Fil-Canadian ‘titas’ have fun with podcast
When six Filipina Canadian multidisciplinary artists in Toronto formed The Tita Collective about three years ago, they did so to tell stories about the Filipino diaspora through different mediums of performing arts.
The six artists – Ann Paula Bautista, Belinda Corpuz, Isabel Kanaan, Ellie Posadas, Alia Rasul, and Maricris Rivera – were well aware of the lack of work in performing arts for Filipino women. So they established the collective to create the type of work they wanted to see.
“We figured, instead of trying to shoehorn ourselves or slot ourselves into trying to fit other theater companies or shows, why don’t we just create the work that we want to do?” Rivera said.
In creating the work they wanted, The Tita Collective gained recognition for its work in comedy in theater, earning awards including the 2019 Steamwhistle Producers’ Pick at the Toronto Sketch Comedy Festival and Tarragon Theatre’s Mainspace Patrons’ Pick at the 2019 Toronto Fringe Festival.
The six co-hosts – all of whom are titas (aunties) – created comedy sketches about a wide range of topics such as intergenerational relationships, feminism and gender identity. It’s an enjoyable process, Rivera said.
Yet sometimes, the six members of the collective simply enjoy talking.
“We love to talk to each other about our own experiences, and realizing there’s a lot of healing that comes with that,” she said.
So last year, they ventured into the world of podcasting with The Tita Collective Podcast. It’s a name that was inspired by the artists’ fondness of their titas and other female elders in their lives.
“I love my titas,” Rivera said. “They’re so funny. They have an endless amount of stories that whenever they tell them to me, it’s like, can we put that on stage somewhere? Like this is a really hilarious story.”
The first episode went live in January 2020, and the collective has since released a total of eight episodes over two seasons. One of its episodes last year featured Granny Cart Gangstas, an all-female Asian sketch comedy troupe in San Francisco. Its most recent one this year unpacks Filipino family traits.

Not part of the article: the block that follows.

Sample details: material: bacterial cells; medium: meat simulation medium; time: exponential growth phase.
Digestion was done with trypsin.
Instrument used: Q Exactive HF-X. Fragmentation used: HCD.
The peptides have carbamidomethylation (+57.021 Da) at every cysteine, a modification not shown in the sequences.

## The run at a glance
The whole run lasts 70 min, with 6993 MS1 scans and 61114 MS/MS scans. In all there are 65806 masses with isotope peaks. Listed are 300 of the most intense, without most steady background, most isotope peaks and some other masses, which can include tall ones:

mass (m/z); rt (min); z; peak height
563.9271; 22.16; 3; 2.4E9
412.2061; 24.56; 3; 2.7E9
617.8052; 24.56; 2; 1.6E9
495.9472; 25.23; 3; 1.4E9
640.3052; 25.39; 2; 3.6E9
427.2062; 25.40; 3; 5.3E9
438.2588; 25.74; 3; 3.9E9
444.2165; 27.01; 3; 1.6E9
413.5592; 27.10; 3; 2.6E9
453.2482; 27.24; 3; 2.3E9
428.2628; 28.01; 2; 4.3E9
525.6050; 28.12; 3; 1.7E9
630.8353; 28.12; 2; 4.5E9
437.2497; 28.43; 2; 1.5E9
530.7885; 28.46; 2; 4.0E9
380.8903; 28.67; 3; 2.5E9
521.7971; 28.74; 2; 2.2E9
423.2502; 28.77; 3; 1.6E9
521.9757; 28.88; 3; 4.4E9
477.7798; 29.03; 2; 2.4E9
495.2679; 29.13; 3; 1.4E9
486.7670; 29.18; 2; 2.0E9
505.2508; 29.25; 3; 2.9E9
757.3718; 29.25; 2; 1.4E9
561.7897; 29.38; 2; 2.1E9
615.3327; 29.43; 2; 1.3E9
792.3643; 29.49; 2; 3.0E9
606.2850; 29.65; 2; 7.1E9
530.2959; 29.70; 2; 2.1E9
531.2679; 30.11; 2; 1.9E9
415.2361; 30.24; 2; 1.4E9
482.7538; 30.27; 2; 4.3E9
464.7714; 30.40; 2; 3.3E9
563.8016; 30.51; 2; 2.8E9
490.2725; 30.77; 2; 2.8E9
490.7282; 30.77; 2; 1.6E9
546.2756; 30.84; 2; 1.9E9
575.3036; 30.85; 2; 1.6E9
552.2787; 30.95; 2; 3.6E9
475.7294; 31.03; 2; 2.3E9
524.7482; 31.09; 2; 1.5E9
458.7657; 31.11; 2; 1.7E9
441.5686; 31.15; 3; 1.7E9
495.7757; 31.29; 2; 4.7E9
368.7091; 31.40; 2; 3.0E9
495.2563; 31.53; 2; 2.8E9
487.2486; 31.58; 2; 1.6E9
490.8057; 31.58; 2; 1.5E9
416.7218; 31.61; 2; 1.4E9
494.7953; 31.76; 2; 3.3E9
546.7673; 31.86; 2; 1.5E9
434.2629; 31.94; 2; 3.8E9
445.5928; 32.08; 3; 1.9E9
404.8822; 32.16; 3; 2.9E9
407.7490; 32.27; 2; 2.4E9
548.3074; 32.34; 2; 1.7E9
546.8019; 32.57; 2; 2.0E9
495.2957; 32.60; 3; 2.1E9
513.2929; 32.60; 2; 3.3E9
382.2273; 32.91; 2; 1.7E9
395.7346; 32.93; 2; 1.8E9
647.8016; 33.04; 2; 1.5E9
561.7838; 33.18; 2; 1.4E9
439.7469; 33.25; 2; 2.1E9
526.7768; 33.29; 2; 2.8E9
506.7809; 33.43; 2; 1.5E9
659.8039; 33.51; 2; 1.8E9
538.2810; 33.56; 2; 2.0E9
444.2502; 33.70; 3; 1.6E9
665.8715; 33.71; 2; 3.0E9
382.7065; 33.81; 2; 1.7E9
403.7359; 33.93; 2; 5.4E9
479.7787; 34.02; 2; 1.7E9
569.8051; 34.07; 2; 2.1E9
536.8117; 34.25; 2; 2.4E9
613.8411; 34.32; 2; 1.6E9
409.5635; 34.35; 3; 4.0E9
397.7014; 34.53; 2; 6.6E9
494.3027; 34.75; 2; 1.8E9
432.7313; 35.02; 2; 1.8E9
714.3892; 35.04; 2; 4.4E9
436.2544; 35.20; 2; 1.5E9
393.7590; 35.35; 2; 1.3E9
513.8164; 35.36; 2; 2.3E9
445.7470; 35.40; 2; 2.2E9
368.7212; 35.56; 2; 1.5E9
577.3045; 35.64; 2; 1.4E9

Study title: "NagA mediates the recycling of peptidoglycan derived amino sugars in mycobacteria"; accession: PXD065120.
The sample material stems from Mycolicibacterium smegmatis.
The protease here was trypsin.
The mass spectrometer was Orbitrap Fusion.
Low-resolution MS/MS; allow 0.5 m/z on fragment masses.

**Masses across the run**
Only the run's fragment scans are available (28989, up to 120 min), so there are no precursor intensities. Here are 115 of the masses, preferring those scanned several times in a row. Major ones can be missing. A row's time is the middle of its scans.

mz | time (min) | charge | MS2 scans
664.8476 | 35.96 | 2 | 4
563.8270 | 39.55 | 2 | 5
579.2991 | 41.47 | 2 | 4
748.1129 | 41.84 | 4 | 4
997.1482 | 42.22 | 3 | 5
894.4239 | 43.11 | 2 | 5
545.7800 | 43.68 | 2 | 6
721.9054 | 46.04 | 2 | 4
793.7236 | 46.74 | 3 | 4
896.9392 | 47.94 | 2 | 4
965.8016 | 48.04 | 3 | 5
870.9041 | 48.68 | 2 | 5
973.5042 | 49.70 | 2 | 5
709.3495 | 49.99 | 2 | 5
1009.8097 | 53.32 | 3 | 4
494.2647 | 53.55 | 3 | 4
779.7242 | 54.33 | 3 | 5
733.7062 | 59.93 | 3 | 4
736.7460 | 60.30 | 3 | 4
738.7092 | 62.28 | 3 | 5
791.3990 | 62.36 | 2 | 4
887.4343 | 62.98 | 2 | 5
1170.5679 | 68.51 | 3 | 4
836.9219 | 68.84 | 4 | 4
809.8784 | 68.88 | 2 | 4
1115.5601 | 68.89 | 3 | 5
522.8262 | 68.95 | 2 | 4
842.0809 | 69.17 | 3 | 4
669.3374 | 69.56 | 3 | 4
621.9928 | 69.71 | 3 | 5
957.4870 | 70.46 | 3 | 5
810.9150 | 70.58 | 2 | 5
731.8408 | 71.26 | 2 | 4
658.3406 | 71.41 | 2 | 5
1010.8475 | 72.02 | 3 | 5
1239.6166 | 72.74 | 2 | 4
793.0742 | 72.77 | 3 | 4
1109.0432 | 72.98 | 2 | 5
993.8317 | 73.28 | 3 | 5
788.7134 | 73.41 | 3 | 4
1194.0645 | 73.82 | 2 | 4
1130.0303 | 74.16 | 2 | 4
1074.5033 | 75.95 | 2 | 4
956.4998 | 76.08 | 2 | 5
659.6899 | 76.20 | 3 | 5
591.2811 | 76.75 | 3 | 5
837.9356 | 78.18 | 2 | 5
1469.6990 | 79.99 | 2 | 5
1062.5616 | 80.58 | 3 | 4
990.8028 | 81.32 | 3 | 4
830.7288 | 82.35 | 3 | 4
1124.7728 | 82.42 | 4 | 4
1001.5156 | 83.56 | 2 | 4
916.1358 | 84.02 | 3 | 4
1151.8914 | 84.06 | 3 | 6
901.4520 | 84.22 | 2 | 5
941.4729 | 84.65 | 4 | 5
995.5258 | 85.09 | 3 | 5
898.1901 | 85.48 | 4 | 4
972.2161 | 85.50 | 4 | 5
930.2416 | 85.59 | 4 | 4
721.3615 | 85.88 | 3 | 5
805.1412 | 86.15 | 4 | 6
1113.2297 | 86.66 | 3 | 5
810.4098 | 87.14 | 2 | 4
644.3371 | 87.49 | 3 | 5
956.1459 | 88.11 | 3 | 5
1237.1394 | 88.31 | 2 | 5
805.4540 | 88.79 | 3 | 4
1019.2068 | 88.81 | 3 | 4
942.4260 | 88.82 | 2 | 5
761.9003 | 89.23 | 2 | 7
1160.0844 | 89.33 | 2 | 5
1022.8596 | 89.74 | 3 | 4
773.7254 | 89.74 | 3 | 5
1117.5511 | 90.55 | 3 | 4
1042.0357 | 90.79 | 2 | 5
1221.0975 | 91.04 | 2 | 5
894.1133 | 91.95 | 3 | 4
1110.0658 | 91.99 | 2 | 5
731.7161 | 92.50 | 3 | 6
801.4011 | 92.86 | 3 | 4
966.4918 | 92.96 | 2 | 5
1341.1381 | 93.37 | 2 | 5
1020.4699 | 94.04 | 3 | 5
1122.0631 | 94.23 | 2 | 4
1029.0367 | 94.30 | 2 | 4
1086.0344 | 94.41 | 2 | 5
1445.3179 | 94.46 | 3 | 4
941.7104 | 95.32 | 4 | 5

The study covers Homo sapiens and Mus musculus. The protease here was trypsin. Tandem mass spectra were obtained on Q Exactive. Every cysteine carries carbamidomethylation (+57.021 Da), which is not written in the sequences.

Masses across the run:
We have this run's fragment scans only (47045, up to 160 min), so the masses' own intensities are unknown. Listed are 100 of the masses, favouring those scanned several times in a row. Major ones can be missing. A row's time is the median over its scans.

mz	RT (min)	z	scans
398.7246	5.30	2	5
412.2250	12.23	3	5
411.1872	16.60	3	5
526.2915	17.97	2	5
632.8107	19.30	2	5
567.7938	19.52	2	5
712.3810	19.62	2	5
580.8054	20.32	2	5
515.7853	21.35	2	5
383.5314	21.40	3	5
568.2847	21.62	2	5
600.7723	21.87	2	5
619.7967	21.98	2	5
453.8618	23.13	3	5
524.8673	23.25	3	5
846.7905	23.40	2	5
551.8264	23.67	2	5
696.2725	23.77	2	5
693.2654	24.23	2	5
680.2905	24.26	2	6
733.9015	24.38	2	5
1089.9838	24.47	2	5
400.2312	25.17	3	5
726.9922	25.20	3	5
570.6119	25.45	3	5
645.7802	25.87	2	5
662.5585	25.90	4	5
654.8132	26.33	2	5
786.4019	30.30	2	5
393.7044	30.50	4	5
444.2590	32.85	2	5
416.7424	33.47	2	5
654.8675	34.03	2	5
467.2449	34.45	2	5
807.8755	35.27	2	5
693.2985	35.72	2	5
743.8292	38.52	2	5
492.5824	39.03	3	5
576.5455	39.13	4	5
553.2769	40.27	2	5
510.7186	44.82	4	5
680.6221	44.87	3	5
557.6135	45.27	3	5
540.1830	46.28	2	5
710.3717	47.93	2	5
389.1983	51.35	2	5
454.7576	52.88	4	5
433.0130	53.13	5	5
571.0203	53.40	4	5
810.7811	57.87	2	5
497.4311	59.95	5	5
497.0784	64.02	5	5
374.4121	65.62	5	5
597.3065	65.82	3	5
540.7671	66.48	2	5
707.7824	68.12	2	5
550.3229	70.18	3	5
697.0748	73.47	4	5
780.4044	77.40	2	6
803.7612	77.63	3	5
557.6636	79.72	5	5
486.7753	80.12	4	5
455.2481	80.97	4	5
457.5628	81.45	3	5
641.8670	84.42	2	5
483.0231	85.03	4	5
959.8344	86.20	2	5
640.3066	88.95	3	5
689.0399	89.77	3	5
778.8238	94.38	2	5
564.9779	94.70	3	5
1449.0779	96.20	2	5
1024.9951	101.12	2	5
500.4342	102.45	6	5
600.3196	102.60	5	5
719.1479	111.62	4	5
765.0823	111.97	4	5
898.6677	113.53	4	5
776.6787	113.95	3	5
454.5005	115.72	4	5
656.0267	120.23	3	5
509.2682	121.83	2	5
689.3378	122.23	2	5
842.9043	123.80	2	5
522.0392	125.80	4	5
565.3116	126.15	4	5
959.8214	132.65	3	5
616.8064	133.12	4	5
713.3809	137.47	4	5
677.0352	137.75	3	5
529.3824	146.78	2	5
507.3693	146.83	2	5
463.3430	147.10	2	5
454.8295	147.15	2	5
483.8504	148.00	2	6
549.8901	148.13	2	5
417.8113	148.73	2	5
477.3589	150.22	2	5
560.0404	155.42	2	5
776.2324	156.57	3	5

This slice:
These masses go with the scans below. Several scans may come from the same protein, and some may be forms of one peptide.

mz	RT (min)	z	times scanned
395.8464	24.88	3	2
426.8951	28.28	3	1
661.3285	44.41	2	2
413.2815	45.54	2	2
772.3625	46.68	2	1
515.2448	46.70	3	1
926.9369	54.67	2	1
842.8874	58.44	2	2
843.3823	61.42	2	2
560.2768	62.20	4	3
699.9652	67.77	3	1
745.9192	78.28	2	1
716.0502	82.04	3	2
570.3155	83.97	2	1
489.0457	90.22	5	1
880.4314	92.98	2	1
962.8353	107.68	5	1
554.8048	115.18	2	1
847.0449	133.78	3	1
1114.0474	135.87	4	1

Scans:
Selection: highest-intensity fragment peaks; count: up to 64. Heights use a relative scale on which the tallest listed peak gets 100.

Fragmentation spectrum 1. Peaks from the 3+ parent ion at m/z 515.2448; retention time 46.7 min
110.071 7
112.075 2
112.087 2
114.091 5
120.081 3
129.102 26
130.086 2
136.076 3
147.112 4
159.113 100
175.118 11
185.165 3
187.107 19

The podcast also serves as a more accessible way for their audiences – particularly those who may live outside of Toronto and aren’t able to attend their shows in-person – to get to know the six artists and hear about their shows. In one of last year’s episodes, they talked about a sketch called “Titavengers” from one of their shows.
Posadas said the podcast has evolved since it launched last year to something a little less structured than it was initially, making it more relatable.
She added that as a performer, she often carries a performer persona. The podcast has provided her and the other titas with a space that allows them to strip that away and have a more authentic conversation – something she believes people crave to hear on podcasts.
“I think because we’ve become more comfortable with speaking about more serious topics, that’s definitely how we’ve kind of evolved,” she said. “Being able to just talk about something and express ourselves the way that we really feel as individuals.”
As The Tita Collective podcast continues, the six artists are looking at possibly featuring family members in future episodes to share their experiences and perspectives.
“We definitely want to create this kind of space that feels like home and familiar,” Posadas said. “And I really do feel like Filipinos enjoy that sort of stuff because they really feel heard.”
They also want the podcast to serve as a space that promotes and celebrates other Filipino American and Filipino Canadian creatives.
“For me growing up, there’s always been this underlying idea that there’s this competitiveness between Filipino women and performers, that there’s only space for one,” Posadas said.
What The Tita Collective podcast aims to show is that for there to be more space, more space must be created. That’s what the podcast has been doing, Posadas said: showing its audience that six diverse women from different backgrounds have come together to create the community it has, and that it can continue to grow.
“We hope to continue to be that space for people to feel comfortable, to be like, hey, also like listen to my podcast or listen to my song. Or I have a movie coming out. That’s what we want. We’re trying to create and a larger community,” Posadas said.